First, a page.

The coming shift to digital from analog TV doesn't need to be an anti-environmental boondoggle for the consumer-electronics industry.
is changing our national television transmission next year from an analog signal to a digital one, saying the move will free up airwaves for police and fire transmissions.
The home-entertainment industry, meanwhile, is creating a lot of ballyhoo around the transition to hawk new products and services.
The Consumer Electronics Association released a consumer survey back in
, showing that 50% of U.S. households now own a digital television. The association self-servingly predicts that 32 million more digital TVs will ship this year and estimates that 79% of those will be high-definition. A slowing economy, of course, could quickly take the rosy tinge off of those very optimistic statistics.
Even so, that's potentially a lot of older televisions being retired in a short time.
that the cathode ray tubes in conventional TVs contain enough lead to classify them as hazardous waste.
It's worth putting some thought into whether to replace your old set and how to do so responsibly. And if you do upgrade, remember that getting rid of the old one in an eco-sensitive way requires more care than simply carting it to the curb.
Here are some things to consider on the eve of the digital revolution:You don't actually have to replace your television.
If you are one of the 58% of television owners who have subscription television, you have no worries. Cable providers such as
already deliver their programming via a digital signal. Satellite services like the
If you don't do cable, you can buy a digital converter box at stores like
for between $40 and $70. The Department of Commerce is even offering $40
to mostly defray that cost.
If you do indulge in a fabulous new TV you can do it in an eco-friendly way by paying attention to energy efficiency and other details.
Start by taking the Sierra Club's
Green Screen quiz
, a quick 10-question exercise that will tell you all kinds of things you didn't know about television technology and energy consumption.
LCD screens are the most energy-efficient, for example, but that doesn't mean that all upgrades to LCDs are eco-friendly. If you trade in a modest 20-inch cathode-ray TV for a whopping 42-inch flat screen, it's the equivalent of upgrading from a conventional sedan to a Hybrid SUV: While your choice might be efficient for its size, you're still using more energy than you were before.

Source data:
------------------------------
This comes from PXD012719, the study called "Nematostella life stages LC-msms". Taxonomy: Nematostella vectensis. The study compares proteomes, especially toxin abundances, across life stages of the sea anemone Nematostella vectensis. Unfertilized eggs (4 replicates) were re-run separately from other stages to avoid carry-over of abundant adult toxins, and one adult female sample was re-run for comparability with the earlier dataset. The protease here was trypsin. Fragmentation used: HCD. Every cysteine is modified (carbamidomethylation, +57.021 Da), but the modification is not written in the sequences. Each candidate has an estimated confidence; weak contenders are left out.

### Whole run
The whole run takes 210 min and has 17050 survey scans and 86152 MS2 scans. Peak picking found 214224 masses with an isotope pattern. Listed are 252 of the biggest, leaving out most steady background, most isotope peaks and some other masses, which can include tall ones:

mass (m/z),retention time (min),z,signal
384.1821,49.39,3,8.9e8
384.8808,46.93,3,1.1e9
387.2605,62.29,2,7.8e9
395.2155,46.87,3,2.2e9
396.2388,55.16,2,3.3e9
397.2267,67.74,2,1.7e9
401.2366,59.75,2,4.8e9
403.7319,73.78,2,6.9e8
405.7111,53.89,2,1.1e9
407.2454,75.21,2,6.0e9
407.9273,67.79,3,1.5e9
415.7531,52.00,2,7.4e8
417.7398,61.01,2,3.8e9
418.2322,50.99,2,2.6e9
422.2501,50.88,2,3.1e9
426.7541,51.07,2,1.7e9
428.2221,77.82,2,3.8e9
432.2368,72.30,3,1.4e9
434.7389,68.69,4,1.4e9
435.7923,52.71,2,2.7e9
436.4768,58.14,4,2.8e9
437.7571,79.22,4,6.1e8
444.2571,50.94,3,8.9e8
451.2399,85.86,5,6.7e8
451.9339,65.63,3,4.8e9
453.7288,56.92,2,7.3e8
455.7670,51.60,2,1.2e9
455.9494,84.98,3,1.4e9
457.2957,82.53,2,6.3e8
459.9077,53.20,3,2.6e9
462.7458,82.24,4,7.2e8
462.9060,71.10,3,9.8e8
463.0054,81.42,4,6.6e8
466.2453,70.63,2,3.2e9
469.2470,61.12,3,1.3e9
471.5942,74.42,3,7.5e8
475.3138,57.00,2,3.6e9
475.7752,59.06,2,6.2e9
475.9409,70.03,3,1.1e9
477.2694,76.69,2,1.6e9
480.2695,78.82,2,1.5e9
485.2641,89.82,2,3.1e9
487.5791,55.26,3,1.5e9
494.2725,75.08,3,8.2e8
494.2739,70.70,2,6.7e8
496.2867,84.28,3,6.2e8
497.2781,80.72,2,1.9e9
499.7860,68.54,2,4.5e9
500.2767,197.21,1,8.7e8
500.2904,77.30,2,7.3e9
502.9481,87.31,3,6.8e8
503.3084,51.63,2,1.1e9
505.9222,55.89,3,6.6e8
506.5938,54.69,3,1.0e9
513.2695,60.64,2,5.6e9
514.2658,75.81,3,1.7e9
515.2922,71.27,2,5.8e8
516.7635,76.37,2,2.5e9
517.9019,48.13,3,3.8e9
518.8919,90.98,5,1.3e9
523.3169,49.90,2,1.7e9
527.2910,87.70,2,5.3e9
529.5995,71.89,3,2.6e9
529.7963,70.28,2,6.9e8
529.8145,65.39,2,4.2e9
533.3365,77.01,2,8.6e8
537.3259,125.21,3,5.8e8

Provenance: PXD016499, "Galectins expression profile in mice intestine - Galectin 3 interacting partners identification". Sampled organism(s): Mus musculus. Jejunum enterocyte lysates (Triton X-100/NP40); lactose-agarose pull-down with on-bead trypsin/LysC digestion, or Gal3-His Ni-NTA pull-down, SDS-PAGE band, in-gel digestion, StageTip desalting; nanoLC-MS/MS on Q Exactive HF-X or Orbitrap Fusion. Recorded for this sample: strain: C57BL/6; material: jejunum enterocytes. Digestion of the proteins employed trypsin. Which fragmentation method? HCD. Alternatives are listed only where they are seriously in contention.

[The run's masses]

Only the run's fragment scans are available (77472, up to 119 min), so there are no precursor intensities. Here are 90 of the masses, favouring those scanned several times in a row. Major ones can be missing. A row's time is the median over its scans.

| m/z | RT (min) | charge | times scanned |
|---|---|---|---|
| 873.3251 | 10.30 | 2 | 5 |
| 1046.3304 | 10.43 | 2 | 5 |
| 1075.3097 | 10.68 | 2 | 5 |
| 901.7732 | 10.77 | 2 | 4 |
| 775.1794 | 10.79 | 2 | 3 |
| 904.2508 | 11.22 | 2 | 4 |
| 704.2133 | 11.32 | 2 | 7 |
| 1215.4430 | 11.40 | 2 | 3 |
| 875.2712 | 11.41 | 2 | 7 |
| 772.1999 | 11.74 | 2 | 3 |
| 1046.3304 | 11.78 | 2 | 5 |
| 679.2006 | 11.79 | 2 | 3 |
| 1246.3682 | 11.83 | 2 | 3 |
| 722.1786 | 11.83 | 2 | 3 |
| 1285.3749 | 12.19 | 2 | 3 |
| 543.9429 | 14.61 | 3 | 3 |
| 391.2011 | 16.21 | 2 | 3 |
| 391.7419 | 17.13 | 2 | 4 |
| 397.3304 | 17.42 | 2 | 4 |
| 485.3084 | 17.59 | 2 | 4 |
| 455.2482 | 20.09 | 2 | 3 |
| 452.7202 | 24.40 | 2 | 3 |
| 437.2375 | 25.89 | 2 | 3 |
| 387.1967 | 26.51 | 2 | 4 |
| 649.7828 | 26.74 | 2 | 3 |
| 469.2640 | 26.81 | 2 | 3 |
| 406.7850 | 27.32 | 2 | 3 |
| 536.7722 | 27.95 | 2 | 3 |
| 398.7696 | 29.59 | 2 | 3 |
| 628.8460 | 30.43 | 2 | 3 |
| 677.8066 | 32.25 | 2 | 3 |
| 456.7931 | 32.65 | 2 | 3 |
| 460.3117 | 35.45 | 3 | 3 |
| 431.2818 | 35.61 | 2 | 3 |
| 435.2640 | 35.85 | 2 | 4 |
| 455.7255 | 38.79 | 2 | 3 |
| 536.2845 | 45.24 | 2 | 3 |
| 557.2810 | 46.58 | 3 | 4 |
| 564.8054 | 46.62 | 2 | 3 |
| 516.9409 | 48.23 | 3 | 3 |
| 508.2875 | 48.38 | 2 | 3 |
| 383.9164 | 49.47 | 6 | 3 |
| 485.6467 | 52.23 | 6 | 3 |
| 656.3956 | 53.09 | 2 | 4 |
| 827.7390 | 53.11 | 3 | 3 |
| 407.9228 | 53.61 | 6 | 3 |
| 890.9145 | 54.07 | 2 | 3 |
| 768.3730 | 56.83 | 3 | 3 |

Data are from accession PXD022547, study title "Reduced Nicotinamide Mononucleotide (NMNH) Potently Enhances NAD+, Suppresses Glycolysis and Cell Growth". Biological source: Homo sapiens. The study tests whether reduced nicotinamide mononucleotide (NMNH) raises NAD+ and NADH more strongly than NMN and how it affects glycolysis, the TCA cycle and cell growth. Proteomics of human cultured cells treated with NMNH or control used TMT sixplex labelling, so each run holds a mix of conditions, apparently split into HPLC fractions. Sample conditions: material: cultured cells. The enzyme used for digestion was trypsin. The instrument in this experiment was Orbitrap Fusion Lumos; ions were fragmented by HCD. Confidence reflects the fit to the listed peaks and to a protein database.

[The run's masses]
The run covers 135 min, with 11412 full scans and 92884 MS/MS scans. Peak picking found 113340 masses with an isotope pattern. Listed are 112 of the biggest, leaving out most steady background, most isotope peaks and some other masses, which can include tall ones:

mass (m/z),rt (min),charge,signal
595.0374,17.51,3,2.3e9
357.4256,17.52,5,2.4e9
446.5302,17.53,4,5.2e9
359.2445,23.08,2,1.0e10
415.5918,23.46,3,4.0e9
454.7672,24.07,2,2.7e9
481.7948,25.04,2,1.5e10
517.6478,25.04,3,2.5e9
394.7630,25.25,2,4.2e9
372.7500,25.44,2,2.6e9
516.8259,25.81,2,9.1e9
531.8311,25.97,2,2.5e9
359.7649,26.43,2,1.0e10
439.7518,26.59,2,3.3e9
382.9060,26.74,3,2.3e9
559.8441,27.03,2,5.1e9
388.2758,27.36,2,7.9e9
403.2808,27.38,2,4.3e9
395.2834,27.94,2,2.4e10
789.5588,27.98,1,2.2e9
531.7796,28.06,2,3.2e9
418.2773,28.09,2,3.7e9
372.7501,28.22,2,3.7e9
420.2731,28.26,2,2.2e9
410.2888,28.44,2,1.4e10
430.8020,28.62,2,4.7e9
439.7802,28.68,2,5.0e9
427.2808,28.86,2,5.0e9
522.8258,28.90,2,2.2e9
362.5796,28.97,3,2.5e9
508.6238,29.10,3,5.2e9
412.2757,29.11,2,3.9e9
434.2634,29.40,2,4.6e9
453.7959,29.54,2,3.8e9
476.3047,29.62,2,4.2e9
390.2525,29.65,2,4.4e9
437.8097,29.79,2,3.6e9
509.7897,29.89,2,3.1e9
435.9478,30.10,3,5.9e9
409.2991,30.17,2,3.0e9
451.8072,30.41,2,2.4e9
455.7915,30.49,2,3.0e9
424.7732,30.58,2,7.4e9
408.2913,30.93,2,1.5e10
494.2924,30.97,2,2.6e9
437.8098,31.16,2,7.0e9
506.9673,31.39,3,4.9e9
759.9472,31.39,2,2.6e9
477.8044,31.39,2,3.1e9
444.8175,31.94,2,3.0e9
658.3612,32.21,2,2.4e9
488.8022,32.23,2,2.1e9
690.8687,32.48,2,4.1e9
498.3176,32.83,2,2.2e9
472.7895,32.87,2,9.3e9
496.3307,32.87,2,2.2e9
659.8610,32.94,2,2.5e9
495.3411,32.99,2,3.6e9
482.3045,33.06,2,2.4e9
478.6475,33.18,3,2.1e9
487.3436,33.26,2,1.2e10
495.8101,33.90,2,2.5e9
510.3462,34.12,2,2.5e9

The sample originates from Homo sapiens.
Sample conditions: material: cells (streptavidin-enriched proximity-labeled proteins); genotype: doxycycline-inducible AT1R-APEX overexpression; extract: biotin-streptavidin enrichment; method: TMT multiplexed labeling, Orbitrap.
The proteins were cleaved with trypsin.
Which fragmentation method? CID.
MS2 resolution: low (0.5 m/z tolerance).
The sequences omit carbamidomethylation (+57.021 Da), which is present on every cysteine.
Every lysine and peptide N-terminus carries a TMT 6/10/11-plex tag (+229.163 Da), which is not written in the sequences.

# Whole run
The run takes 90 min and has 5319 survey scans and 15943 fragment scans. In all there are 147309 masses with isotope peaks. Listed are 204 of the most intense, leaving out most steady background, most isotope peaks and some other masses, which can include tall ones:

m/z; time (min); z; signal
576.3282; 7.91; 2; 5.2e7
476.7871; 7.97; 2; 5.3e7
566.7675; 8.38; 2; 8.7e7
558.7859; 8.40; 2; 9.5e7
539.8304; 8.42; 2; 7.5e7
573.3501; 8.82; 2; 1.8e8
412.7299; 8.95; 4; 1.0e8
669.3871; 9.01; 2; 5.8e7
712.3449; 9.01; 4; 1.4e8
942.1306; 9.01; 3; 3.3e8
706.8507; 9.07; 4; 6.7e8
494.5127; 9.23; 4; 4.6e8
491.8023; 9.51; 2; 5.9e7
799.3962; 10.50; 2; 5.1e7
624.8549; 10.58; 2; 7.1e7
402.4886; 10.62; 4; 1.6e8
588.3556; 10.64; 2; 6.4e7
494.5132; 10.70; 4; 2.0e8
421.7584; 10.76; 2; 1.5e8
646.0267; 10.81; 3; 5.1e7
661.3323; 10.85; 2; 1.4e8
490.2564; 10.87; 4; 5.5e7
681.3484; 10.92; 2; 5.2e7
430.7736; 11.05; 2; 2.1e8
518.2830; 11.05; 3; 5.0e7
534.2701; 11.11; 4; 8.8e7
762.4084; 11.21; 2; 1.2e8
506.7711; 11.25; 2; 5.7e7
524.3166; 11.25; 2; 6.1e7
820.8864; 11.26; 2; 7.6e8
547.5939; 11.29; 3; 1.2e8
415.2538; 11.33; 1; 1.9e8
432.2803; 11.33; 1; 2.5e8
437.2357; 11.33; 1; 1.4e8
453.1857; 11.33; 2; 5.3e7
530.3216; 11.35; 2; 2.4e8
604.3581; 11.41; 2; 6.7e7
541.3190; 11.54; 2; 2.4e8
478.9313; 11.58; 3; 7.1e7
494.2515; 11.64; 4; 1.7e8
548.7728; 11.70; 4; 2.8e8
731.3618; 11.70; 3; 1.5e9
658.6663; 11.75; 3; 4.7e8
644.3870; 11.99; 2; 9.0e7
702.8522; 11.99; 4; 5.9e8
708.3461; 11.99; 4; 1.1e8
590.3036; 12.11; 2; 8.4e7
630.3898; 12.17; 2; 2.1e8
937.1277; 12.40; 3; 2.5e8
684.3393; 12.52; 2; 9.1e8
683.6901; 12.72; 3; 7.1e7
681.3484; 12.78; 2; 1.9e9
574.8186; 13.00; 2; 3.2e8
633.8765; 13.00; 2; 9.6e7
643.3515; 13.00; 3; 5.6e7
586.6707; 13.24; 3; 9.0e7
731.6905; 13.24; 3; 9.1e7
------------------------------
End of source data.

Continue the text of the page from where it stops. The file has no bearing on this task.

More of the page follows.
provides buying guidelines and lists the TVs that meet its standards, which include using 30% less energy than regular TVs.
If you want to go further,
lists televisions by brand and model number and points out their green credentials, such as energy efficiency, resource conservation, use of recyclable materials or the reduced use of hazardous materials.
After buying your new TV, try to recycle your old set.
Television makers lag computer companies in setting up programs to take back their own goods. But programs are slowly coming online.
will take back its electronics including TVs, via a program is has with
( WMI). It seems to be a work in progress.
had a more exhaustive list of drop-off locations than
own Web site.
Sharp, Panasonic and Toshiba have formed a
that at the moment recycles televisions in Minnesota. The venture is supposed to expand over this year and next to include Connecticut, North Carolina, Oregon, Texas and Washington.
Royal Philips Electronics
is one of several TV makers that are still recycling holdouts, a stance Greenpeace drew attention at the end of March, when it posted a
made from electronic trash outside of the Dutch company's shareholder meeting.
Other groups are picking up some of the manufacturers' slack.
for $5 to $15 that you can fill with electronics including TVs and bring to your local store outlet.
And several environmental and anti-waste Web sites can help you find a free recycling program near you, including
Electronics Takeback Coalition
, which makes recyclers take a pledge of environmental responsibility.
One of the advantages of digital TV is, of course, a cleaner picture with sharper color. With just a little responsible consumerism you'll be able to clearly see the green in yours.
Eileen P. Gunn writes about the business of life and is the author of "Your Career Is An Extreme Sport." You can learn more about her at